You know how in the movies where the heroes are slogging through the jungle, then the camera shows subtle changes in scenery implying something big is about to happen, then they round a bend and see this vast civilization splayed out as far as the eye can see?

Something like that happens on the Stone Mountain Loop — cinematic in scale except the view is way bigger than a movie screen. You have to park at the Upper Trailhead and take the first left turn where the signs point toward the waterfalls. Once you’re past the falls, the trail flattens, passes a great big rock on the right, and the view ahead starts to brighten, like maybe there’s a big meadow up there.

I alluded to this after my first trip to Stone Mountain last year. Pretty soon an immense gray shadow forms on the right, and you realize it’s really, really big, because it fills the background in your field of vision.

Within moments there’s a break in the forest and the full, vertical-striped glory of Stone Mountain’s granite dome fills your mental frame. Even if you’ve seen it before, the effect is surprising. There must be a thousand more examples of scenic splendor in the Carolinas that I haven’t seen, yet I have a hard time believing many of them surpass the sheer visual impact of Stone Mountain. But only if you go the way I outlined.

If you take the shorter route from the Lower trailhead, you walk maybe a half-mile before the view kicks in; if you take the Upper Trailhead, however. it’s about 1.75 miles to the break in the woods, deep enough that the shift in scenery is much more dramatic.

Even on a muggy, gray Saturday morning with no blue sky to frame the granite, I was standing there almost as slack-jawed as I was the first time. My pictures don’t have near the pop of the shots I snapped on a sunny day, but I’m not complaining. I actually walked up to a couple folks enjoying the view and asked, “is there anyplace in North Carolina cooler than this?”

“Nope,” the guy said, “and we’ve been coming here for 50 years.”

I’ve been revisiting many of last year’s North Carolina hikes to refresh my memory for new EveryTrail guides — I figure you need to walk a trail at least twice before you can presume to tell others how to avoid getting lost on it. It’s also nice to see my first impression (“whoah!”) confirmed.

I guess that’s enough blabbering — let’s see the pictures.

Wildflower along the trail

Great thing about a forest: there’s always something blooming. I’ve already given up on trying to time my hikes around the best blooms — they’re only around for a week or so, and you can’t be all the places where the blooms are booming. Same for the fall colors: You can contort your schedule eight ways to Sunday to try to catch the so-called “peak,” or you can be on your way and let nature provide.

Looking up to Stone Mountain Falls

Stone Mountain Falls is an awesome 200-foot cascade, but it’s not photogenic. I figured total cloud cover might be superior to direct sunlight. Nope. Only way to catch this one at its best is to park yourself with a tripod at the base of the falls with a flaming-red October sunset, and have some fun with long exposures (wonder if the moon shows up over the top of the falls? That’d be cool).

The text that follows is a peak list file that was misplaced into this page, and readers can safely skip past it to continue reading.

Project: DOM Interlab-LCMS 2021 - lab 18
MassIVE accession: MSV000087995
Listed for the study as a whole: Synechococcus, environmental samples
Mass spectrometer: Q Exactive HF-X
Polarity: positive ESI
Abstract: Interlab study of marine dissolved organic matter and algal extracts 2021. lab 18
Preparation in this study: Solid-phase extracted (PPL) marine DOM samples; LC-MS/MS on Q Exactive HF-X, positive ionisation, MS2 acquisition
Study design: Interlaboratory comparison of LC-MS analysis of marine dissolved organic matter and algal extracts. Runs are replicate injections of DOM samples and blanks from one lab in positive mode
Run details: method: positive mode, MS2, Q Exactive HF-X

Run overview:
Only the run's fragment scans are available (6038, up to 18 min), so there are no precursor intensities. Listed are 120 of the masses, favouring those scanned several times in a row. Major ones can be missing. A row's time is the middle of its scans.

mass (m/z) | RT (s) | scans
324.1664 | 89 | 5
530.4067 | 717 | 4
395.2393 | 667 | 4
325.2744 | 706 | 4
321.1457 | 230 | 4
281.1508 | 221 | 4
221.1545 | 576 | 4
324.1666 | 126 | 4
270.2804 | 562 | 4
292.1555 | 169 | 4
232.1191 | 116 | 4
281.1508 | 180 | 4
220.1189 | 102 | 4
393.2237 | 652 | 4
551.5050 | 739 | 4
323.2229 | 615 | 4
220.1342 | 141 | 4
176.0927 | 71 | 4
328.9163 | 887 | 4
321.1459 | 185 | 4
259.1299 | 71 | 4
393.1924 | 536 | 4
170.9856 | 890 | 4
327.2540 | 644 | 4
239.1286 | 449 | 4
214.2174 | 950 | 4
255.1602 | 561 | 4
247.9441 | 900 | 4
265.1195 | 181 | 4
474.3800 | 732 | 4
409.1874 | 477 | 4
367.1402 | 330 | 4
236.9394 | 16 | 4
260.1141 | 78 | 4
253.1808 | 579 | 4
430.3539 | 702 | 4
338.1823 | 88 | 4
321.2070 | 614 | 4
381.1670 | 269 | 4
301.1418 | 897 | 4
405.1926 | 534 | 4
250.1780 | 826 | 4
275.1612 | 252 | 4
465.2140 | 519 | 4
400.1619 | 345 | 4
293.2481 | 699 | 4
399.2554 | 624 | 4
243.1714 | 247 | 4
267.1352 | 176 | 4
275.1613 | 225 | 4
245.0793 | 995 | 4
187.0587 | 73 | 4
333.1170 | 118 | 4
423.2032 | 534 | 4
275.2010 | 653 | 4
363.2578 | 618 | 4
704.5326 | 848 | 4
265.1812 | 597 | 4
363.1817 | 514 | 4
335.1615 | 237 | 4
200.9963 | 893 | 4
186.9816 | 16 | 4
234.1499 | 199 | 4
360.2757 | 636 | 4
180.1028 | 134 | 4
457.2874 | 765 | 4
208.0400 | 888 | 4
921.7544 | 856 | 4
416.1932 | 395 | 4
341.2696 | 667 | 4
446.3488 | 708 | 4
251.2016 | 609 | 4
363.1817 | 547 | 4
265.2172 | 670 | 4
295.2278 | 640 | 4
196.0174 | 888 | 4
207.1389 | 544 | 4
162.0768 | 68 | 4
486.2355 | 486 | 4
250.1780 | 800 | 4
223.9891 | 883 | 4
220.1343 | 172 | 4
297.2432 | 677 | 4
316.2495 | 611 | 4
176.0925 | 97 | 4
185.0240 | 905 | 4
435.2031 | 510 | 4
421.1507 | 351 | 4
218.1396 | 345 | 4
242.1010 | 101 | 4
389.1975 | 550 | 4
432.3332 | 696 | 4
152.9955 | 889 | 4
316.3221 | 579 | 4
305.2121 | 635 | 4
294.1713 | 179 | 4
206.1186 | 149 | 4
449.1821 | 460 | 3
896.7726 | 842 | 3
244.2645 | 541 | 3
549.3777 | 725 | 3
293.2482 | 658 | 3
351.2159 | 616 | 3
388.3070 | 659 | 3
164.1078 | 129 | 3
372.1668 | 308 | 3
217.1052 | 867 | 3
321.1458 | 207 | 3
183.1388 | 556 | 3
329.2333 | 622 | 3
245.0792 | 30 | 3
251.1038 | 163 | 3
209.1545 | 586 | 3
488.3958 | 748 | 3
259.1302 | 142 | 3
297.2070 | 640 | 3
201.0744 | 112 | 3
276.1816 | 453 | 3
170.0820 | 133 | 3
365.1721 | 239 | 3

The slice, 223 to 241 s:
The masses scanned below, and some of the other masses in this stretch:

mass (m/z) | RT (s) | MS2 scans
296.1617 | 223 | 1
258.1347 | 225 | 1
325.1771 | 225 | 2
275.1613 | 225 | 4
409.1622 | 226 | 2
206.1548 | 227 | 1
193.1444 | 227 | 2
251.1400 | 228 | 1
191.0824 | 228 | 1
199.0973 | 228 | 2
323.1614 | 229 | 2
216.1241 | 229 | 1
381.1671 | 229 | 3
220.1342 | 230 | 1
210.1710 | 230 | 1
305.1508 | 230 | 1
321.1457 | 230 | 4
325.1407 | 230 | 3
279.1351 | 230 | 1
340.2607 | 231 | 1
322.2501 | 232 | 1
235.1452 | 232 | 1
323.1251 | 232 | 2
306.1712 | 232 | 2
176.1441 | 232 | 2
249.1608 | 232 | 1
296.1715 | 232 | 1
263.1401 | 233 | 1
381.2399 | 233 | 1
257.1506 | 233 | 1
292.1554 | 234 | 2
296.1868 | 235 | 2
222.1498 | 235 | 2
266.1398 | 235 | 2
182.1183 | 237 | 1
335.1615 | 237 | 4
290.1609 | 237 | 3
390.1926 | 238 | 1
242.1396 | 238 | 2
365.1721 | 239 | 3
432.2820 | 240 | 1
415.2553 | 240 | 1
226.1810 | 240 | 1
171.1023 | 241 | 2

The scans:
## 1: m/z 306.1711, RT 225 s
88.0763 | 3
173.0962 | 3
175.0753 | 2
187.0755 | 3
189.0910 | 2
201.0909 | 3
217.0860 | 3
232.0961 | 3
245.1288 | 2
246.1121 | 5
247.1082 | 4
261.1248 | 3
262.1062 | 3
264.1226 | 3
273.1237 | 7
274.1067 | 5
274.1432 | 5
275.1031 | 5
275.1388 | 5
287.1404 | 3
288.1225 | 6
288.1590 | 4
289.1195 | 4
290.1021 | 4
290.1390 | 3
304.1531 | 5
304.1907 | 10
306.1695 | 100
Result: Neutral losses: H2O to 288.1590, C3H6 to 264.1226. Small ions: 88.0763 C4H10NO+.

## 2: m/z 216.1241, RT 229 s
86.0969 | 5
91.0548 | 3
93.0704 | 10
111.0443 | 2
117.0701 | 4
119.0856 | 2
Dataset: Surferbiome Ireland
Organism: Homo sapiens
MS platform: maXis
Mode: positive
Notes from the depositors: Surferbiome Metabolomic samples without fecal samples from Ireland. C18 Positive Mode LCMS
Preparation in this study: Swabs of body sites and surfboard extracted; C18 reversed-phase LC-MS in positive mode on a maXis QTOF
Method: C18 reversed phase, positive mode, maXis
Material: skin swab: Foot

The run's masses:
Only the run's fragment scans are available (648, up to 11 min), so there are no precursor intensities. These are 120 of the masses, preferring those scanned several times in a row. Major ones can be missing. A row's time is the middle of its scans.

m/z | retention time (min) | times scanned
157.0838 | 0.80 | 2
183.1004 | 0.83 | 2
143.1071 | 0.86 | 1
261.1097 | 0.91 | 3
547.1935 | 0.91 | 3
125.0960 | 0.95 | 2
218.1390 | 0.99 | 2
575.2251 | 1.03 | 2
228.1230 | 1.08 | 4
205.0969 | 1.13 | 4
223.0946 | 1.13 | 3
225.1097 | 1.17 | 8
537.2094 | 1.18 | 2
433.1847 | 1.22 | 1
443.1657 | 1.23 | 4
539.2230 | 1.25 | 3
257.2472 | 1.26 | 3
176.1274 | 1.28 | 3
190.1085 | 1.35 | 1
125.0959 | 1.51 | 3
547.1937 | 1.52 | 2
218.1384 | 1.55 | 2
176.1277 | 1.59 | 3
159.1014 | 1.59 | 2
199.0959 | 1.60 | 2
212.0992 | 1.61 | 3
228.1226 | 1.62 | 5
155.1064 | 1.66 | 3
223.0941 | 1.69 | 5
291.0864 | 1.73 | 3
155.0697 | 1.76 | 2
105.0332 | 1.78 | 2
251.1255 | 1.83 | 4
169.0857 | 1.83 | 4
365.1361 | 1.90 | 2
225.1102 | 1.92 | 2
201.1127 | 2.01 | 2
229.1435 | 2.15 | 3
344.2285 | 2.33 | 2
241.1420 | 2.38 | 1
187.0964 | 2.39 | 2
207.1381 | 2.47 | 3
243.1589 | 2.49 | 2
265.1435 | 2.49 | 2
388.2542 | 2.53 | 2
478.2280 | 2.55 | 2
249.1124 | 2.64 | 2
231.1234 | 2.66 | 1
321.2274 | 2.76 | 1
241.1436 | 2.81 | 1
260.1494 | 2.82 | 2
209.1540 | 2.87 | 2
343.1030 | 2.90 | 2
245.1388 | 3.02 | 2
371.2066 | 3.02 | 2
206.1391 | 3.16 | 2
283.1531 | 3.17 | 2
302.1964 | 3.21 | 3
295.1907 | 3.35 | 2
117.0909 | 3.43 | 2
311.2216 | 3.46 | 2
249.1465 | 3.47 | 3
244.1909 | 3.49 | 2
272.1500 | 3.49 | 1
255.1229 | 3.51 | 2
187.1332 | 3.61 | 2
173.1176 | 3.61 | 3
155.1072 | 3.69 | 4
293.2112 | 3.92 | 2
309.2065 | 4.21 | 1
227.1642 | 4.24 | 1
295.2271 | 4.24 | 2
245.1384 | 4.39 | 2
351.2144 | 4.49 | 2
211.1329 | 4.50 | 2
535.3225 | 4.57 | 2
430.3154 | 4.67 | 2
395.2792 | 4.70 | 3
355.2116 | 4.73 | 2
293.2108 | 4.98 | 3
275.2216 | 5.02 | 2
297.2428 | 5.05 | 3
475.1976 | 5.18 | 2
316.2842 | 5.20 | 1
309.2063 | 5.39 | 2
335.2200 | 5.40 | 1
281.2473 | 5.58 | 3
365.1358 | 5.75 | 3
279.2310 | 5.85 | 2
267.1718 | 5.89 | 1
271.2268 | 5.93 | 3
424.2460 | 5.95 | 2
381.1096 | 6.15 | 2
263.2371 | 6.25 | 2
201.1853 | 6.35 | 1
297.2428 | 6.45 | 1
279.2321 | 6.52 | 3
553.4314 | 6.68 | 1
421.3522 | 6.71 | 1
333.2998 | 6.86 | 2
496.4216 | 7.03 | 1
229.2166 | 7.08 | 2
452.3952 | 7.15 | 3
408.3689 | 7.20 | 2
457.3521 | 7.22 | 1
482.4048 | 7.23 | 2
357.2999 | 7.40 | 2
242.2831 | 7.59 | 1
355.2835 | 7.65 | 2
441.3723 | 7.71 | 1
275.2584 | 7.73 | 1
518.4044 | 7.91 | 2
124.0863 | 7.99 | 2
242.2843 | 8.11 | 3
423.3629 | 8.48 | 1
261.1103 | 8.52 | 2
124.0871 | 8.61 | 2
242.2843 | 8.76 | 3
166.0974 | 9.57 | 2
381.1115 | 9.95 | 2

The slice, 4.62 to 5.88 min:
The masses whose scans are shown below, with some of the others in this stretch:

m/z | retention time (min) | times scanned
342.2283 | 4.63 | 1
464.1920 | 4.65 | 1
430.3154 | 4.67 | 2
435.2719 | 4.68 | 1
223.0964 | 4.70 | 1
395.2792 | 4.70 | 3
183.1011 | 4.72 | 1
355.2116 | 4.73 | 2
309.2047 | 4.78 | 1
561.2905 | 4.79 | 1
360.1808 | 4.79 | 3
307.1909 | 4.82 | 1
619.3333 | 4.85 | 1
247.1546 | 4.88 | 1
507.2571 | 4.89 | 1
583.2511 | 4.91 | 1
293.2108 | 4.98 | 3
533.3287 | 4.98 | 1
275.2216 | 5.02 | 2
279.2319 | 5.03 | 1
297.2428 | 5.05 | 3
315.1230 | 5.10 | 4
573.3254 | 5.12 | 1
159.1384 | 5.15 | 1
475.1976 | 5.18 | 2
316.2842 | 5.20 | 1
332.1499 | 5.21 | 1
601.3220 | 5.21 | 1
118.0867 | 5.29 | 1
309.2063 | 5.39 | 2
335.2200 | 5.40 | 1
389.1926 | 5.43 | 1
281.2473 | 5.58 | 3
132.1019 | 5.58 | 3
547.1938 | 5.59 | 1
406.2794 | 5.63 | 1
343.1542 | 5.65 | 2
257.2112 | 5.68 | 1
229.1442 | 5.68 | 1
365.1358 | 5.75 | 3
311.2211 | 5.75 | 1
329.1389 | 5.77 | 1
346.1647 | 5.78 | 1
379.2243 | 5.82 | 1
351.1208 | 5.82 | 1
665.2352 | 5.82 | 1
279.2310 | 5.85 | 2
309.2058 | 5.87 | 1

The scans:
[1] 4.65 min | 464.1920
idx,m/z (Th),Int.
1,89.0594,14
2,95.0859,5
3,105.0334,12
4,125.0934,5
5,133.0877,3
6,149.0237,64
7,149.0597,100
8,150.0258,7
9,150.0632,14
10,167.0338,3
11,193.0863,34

Flow in the creek

The creek flowing down past the falls is a bit more obliging. I strapped my little hiking tripod to a tree to get this shot, a four-tenths of a second exposure.

Stone Mountain rises above the trees

Another shot of Stone Mountain. Sometimes I like it when a camera doesn’t do the scene justice — provides an excuse to see it again in real life.

Corn Crib - Hutchinson Homestead

Another highlight of this hike: I stopped by the Hutchinson Homestead, where the Hutchinson clan lived from 1855 to 1955. Had a great conversation with a guy named Jack, who told me he grew up in a household without electricity not too far from here; after the World War II, the Rural Electrification Agency finished wiring the far-flung corners of the country, and that’s when the power lines finally reached his family’s farm.

“I know how much our first bill was,” he told me. “I remember Daddy complaining because it went up from 80 cents a month to a dollar.” Those were the days, my friend.

Hutchinsons in 1950

Two of the Hutchinsons in 1950.

Hutchinson Homestead

Their homestead. It’s been renovated for park visitors but it’s not a re-creation. They actually lived in this log house, with eight kids at one point.

Dining Room,  Hutchinson Homestead

The dining room.

OK, back to the hiking. After the Homestead, the trail goes down an old gravel road, then turns right into a single-track climbing pretty much straight up the hillside. This is the strenuous part of the hike; the rest is pretty tame.

Mushrooms along the trail

Saw a bunch of bright orange mushrooms along the way.

Cloudy day at Stone Mountain summit

The view from Stone Mountain summit. Not bad for an overcast day.

Forest near the summit

Another great thing about this hike is this section near the top running through this grassy section of timber. Looks much more alpine than you’d expect for this part of the state. It is over 2000 feet, however, which is well above the pine line.

After that it’s a gentle downhill walk back to the parking lot.

Links for this hike: